Now don’t get too excited there, partner. Mozilla (yes, the company behind Firefox) has no plans to develop the Seabird, or any smartphone for that matter. Billy May conceptualized the Seabird in this 3D rendering to support the Mozilla Labs Concept Series, a Mozilla-backed project that fosters the brainstorming of new ideas that “push the boundaries of the Web and the browser.” The Seabird is May’s second attempt at an “open web concept phone.” Since early 2009 he’s been listening to community feedback, and what you see in the 3D rendering above is the final result. Salivating yet?
Gregory Kaufman, a student at Kansas City Art Institute, imagined and implemented “DJ touch screen interface and gesture interaction concepts” for his senior degree project. Though it’s not quite as visually stunning as the rear projection setup we spied earlier this week, it does bring a new kind of functionality to the up-and-coming DJ multitouch game–the ability to replicate a standard DJ turntable-mixer setup using a touch-based interface. Check out the video embedded above to hear all about from Kaufman and see a demonstration of the concept tech.
Check out this crazy amazing homemade DJ setup called Token Concept. Sure it uses rear projection video on glass for the cool visual effect, but the multitouch implementation is far out. Into the future. It’s running off a Traktor Pro controller called Emulator.
Peep this glorious couch inspired by the classic video game Space Invaders. Designer Igor Chak has outdone himself with this latest creation. The couch is all leather, features two glass surfaces, and is lined with memory foamed. The black-on-white color scheme and the wild shapes and spaces are excellent design choices if you ask me. I wish this were a real couch and not a mere concept…because I would have already ordered one by now. Check out more images in the gallery below.
…they make you grow! These here are “Play Condoms” designed by Ben Marsh. They’re condoms packaged inside plastic Game Boy cartridges. But why?
The packaging aims create a desire to purchase the product for aesthetic reasons, rather than the necessity of condoms. Simply by owning the product, safe sex is promoted.
OK, then. But with titles like Donkey Shlong and Sextris, how could you refuse?! Look in the gallery below for additional shots of the packaging.
Stethedphone, designed by Antrepo Design Industry.
They’re headphones in the shape of a stethoscope! They come with a remote and mic and features include listening to music, making/receiving phone calls, and accessing voice control. They’re “made from ultra light and flexible plastic” and comes in an assortment of colors and sizes. “Stethedphone” is a concept design, one that I can’t believe I didn’t come up with.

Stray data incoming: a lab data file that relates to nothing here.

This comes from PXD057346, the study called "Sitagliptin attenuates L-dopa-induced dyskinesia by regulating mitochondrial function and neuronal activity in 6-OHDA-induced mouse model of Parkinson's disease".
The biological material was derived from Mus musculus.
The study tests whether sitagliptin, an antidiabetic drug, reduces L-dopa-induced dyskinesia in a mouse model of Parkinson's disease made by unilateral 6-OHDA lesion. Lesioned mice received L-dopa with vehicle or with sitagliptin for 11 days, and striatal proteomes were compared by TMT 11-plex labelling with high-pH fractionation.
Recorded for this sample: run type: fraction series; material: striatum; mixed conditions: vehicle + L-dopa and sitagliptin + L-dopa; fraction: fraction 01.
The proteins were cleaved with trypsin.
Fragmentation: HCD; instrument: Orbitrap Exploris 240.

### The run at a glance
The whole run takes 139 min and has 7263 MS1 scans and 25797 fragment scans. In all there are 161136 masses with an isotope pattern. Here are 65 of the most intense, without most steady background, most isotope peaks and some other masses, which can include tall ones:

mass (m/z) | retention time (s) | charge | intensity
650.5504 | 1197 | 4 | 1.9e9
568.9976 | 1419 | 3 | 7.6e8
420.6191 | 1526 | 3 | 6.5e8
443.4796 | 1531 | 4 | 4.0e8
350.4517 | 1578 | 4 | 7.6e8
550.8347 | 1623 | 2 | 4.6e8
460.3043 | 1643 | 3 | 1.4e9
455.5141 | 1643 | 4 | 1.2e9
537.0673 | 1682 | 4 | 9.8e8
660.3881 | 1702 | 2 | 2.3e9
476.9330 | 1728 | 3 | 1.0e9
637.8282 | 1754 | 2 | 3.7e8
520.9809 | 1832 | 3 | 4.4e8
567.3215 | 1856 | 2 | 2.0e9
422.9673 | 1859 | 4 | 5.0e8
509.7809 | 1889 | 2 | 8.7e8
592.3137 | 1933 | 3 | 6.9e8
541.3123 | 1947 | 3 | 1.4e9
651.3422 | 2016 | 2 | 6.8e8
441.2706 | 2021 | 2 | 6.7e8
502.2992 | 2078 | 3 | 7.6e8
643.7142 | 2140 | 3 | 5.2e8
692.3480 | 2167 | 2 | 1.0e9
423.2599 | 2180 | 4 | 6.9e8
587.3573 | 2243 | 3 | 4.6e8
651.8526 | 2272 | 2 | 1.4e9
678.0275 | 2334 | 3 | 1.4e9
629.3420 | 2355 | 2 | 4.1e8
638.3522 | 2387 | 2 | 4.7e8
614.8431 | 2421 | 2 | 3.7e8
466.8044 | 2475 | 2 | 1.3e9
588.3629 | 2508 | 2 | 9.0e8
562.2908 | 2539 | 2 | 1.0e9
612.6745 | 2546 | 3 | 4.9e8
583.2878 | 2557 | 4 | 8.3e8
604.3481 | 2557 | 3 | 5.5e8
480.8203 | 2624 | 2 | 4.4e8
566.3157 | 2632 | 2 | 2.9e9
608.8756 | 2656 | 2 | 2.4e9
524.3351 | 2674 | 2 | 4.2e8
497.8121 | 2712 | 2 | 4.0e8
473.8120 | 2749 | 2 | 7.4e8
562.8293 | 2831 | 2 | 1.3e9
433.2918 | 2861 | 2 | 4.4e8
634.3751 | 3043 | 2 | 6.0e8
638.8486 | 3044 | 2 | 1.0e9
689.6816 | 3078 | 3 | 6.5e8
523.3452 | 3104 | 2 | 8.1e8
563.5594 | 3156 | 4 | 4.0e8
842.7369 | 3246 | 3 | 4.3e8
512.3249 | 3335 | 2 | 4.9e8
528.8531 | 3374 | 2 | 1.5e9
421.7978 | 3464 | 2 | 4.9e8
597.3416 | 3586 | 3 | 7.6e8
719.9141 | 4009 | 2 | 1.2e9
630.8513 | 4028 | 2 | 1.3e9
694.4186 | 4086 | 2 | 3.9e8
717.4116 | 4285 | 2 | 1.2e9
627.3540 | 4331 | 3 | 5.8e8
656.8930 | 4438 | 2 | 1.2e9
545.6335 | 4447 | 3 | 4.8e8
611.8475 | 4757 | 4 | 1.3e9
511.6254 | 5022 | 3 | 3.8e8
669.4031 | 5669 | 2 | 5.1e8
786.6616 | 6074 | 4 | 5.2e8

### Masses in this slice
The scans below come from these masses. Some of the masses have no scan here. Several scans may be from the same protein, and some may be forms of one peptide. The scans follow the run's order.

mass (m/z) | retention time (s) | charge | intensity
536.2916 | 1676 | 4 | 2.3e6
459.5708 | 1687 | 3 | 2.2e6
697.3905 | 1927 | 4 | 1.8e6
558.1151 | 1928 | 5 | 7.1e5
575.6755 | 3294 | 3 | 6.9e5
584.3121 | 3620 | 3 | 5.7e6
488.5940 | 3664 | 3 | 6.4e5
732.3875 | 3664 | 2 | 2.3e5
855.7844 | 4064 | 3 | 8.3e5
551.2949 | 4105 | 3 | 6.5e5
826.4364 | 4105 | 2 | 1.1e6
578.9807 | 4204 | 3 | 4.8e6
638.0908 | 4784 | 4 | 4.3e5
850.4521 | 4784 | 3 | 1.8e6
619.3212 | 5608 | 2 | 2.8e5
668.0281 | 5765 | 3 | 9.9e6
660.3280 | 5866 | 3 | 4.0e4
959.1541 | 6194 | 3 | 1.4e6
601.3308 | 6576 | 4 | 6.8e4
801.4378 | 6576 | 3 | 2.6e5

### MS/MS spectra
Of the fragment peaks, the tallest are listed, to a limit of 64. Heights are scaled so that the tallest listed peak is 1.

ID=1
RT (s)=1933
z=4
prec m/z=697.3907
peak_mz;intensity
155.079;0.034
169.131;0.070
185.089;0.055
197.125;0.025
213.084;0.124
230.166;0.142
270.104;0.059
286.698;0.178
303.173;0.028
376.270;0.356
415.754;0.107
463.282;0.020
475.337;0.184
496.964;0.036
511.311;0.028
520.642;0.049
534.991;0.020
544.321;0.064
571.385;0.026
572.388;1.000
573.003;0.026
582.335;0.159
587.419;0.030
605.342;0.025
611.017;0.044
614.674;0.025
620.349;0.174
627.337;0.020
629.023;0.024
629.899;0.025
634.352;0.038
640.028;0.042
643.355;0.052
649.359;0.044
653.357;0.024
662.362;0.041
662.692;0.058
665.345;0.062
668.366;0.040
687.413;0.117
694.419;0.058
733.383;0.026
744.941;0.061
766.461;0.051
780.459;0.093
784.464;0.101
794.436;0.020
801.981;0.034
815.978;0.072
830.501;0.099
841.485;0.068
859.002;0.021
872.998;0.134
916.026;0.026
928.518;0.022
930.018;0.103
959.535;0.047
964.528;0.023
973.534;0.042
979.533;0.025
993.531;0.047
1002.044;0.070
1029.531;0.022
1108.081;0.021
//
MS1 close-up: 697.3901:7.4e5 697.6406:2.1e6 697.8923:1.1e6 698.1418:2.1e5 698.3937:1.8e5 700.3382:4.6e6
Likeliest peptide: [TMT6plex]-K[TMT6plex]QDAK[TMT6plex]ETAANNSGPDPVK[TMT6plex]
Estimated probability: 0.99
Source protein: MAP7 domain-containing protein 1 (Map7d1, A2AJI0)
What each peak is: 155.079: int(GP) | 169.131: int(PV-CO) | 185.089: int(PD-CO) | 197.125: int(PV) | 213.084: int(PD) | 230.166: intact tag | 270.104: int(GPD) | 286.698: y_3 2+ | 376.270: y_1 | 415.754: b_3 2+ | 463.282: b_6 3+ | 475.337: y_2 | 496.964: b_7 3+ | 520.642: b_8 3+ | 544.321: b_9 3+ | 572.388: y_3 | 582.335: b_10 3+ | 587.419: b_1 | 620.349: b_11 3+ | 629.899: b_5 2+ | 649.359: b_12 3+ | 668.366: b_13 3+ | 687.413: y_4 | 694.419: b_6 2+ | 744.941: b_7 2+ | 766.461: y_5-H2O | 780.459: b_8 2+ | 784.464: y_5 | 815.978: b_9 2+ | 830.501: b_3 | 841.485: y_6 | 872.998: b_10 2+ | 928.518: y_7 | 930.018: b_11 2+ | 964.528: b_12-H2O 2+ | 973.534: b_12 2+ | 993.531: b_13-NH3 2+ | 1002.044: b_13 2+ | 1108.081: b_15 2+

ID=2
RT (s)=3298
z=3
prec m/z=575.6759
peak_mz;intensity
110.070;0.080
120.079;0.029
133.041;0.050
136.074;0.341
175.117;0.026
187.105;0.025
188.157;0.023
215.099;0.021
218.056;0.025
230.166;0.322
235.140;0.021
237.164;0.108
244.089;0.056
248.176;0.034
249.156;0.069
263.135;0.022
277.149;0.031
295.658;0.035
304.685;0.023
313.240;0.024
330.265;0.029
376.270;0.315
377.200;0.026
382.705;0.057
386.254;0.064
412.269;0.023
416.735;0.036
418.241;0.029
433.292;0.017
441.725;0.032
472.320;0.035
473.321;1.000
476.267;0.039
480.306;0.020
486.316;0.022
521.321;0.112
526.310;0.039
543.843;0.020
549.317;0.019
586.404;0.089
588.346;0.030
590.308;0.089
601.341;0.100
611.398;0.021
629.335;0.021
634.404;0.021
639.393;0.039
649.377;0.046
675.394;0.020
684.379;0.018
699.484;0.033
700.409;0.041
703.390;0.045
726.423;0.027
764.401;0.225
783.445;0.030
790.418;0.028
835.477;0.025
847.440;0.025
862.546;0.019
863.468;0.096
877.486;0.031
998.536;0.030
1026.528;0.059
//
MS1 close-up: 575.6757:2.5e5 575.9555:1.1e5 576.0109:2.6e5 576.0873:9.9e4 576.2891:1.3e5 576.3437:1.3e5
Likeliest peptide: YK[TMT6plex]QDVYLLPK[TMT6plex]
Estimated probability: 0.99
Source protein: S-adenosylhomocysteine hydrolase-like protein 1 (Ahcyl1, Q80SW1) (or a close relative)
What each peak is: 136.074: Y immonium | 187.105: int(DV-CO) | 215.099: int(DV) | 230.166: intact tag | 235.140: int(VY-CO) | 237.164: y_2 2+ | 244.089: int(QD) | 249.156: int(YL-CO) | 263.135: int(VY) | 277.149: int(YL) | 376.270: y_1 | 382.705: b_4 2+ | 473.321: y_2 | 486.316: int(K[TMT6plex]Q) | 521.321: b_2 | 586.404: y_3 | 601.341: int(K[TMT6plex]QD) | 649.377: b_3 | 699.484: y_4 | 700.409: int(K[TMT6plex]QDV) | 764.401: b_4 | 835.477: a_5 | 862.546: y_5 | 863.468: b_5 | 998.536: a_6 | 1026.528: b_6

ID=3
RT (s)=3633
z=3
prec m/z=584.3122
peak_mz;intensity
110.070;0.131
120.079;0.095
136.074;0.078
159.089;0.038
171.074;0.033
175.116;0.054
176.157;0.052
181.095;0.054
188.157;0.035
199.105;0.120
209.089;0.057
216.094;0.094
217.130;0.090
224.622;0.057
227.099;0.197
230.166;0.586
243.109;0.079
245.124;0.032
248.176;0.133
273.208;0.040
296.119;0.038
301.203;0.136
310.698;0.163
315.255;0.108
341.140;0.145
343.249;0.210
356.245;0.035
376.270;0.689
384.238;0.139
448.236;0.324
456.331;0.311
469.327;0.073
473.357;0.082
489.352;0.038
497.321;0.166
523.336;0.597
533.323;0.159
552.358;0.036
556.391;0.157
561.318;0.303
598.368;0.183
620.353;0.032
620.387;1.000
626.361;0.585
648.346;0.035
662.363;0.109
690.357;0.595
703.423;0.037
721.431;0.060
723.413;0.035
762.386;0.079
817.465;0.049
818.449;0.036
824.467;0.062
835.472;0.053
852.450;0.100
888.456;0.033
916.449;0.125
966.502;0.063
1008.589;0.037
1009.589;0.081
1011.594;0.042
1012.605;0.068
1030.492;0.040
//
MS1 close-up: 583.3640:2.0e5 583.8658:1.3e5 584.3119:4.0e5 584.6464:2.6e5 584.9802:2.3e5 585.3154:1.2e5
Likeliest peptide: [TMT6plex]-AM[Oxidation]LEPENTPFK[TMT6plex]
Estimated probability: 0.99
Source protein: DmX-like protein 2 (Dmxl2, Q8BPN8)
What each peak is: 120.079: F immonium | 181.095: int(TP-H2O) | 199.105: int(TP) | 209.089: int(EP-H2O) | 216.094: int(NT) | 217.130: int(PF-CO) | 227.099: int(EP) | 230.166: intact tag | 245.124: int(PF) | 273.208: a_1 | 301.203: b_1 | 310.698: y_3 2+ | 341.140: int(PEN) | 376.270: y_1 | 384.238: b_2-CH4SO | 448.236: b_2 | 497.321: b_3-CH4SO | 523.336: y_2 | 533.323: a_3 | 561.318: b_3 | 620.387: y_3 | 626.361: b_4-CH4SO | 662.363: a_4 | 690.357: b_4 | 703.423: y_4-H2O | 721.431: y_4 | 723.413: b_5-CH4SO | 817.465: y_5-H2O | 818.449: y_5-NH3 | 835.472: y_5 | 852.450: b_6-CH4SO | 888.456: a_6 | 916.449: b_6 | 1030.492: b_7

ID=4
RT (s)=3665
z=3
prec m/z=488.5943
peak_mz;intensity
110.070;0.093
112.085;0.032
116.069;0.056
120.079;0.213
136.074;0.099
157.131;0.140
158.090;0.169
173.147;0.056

The Page, designed by Jae Kim.
With all the buzz surrounding iPad this and iPad that, it’s nice to see someone else thinking outide the box when it comes to reinventing the way we read newspapers and other print media. Designer Jae Kim has conceptualized The Page, a foldable display that features a semi-transparent E-Ink screen that displays text and images. Screens that can bend into various shapes and sizes have been conceptually implemented in the past, so this certainly isn’t the first player to the game. However, it does feature a number of interesting UI enhancements, including automatic column formatting depending on its shape and interactive page navigation on a flat surface. Check it out in all its concept-y glory in the video above. There’s some stills waiting below, too.
Industrial designers Rahul Mahtani & Yofred Moik have imagined a new way to go about emailing. This is all conceptual thinking, mind you, but take a knee and listen here. Google Mail Envelopes is designed to be built into the Gmail service. When you’re ready to send off an email, you’ll be given two options: send email (as usual) or “send envelope.” When you click the new button, Google representatives are notified and they print out your email, package it into a Google Maps decorated envelope, and send it off to its destination via the United States Postal Service for a small fee. The envelope design is neat; the return address and destination labels are placed inside Maps bubbles and they each point to their respective locations on the map. The two locations are connected by a line, the same line that’s formed when you look for directions online at Google Maps. In other words, the mail’s exact route is labled on the map on the envelope. Although this concept is one that will likely never make it into reality (privacy concerns, Google employing letter senders), the idea is quite fascinating. Turning electronic mail into a physical letter is an option some people might find useful. It’d be a faster, more efficient way to send a letter–it would eliminate the need to shop for stamps, for one thing.
A bunch of bright minds at the Hasso Plattner Institute in Germany have been working on this research project they call “multi-toe interaction.” Basically it’s a multitouch floor that can recognize a person based on their shoe pattern. But I’ll let the masterminds explain:
The key factor of the shown design is that it is based on frustrated total internal reflection sensing. FTIR allows it to identify and track users based on their sole patterns. The floor recognizes foot postures, distinguishes users who interact from people walking by, and enables high-precision interaction. In addition, the floor can approximate users’ head positions based on the pressure profile in the soles and it extracts enough details from soles to allow users to play first person shooters by balancing their feet.
So precise! Not so sure if this can ever be practically implemented, but it’s always good to see unique implementations of a multitouch interface. Even if it involves stinky feet.
The stainless steel Instant Trend concept watch receives Facebook and Twitter notifications by hooking up to your smartphone via Bluetooth. Buttons on the side of the watch let you scan through the messages. And if you think that’s neat, listen to how bizarre reading the actual time is: the pixelated bars you see in the image above represent the time in hours, minutes, and 10-minute blocks. “Reading the time is simple, just add the blocks; 12 blocks for hours, 5 blocks for groups of 10 minutes and single minutes 1-9.” Did I mention this is a concept device?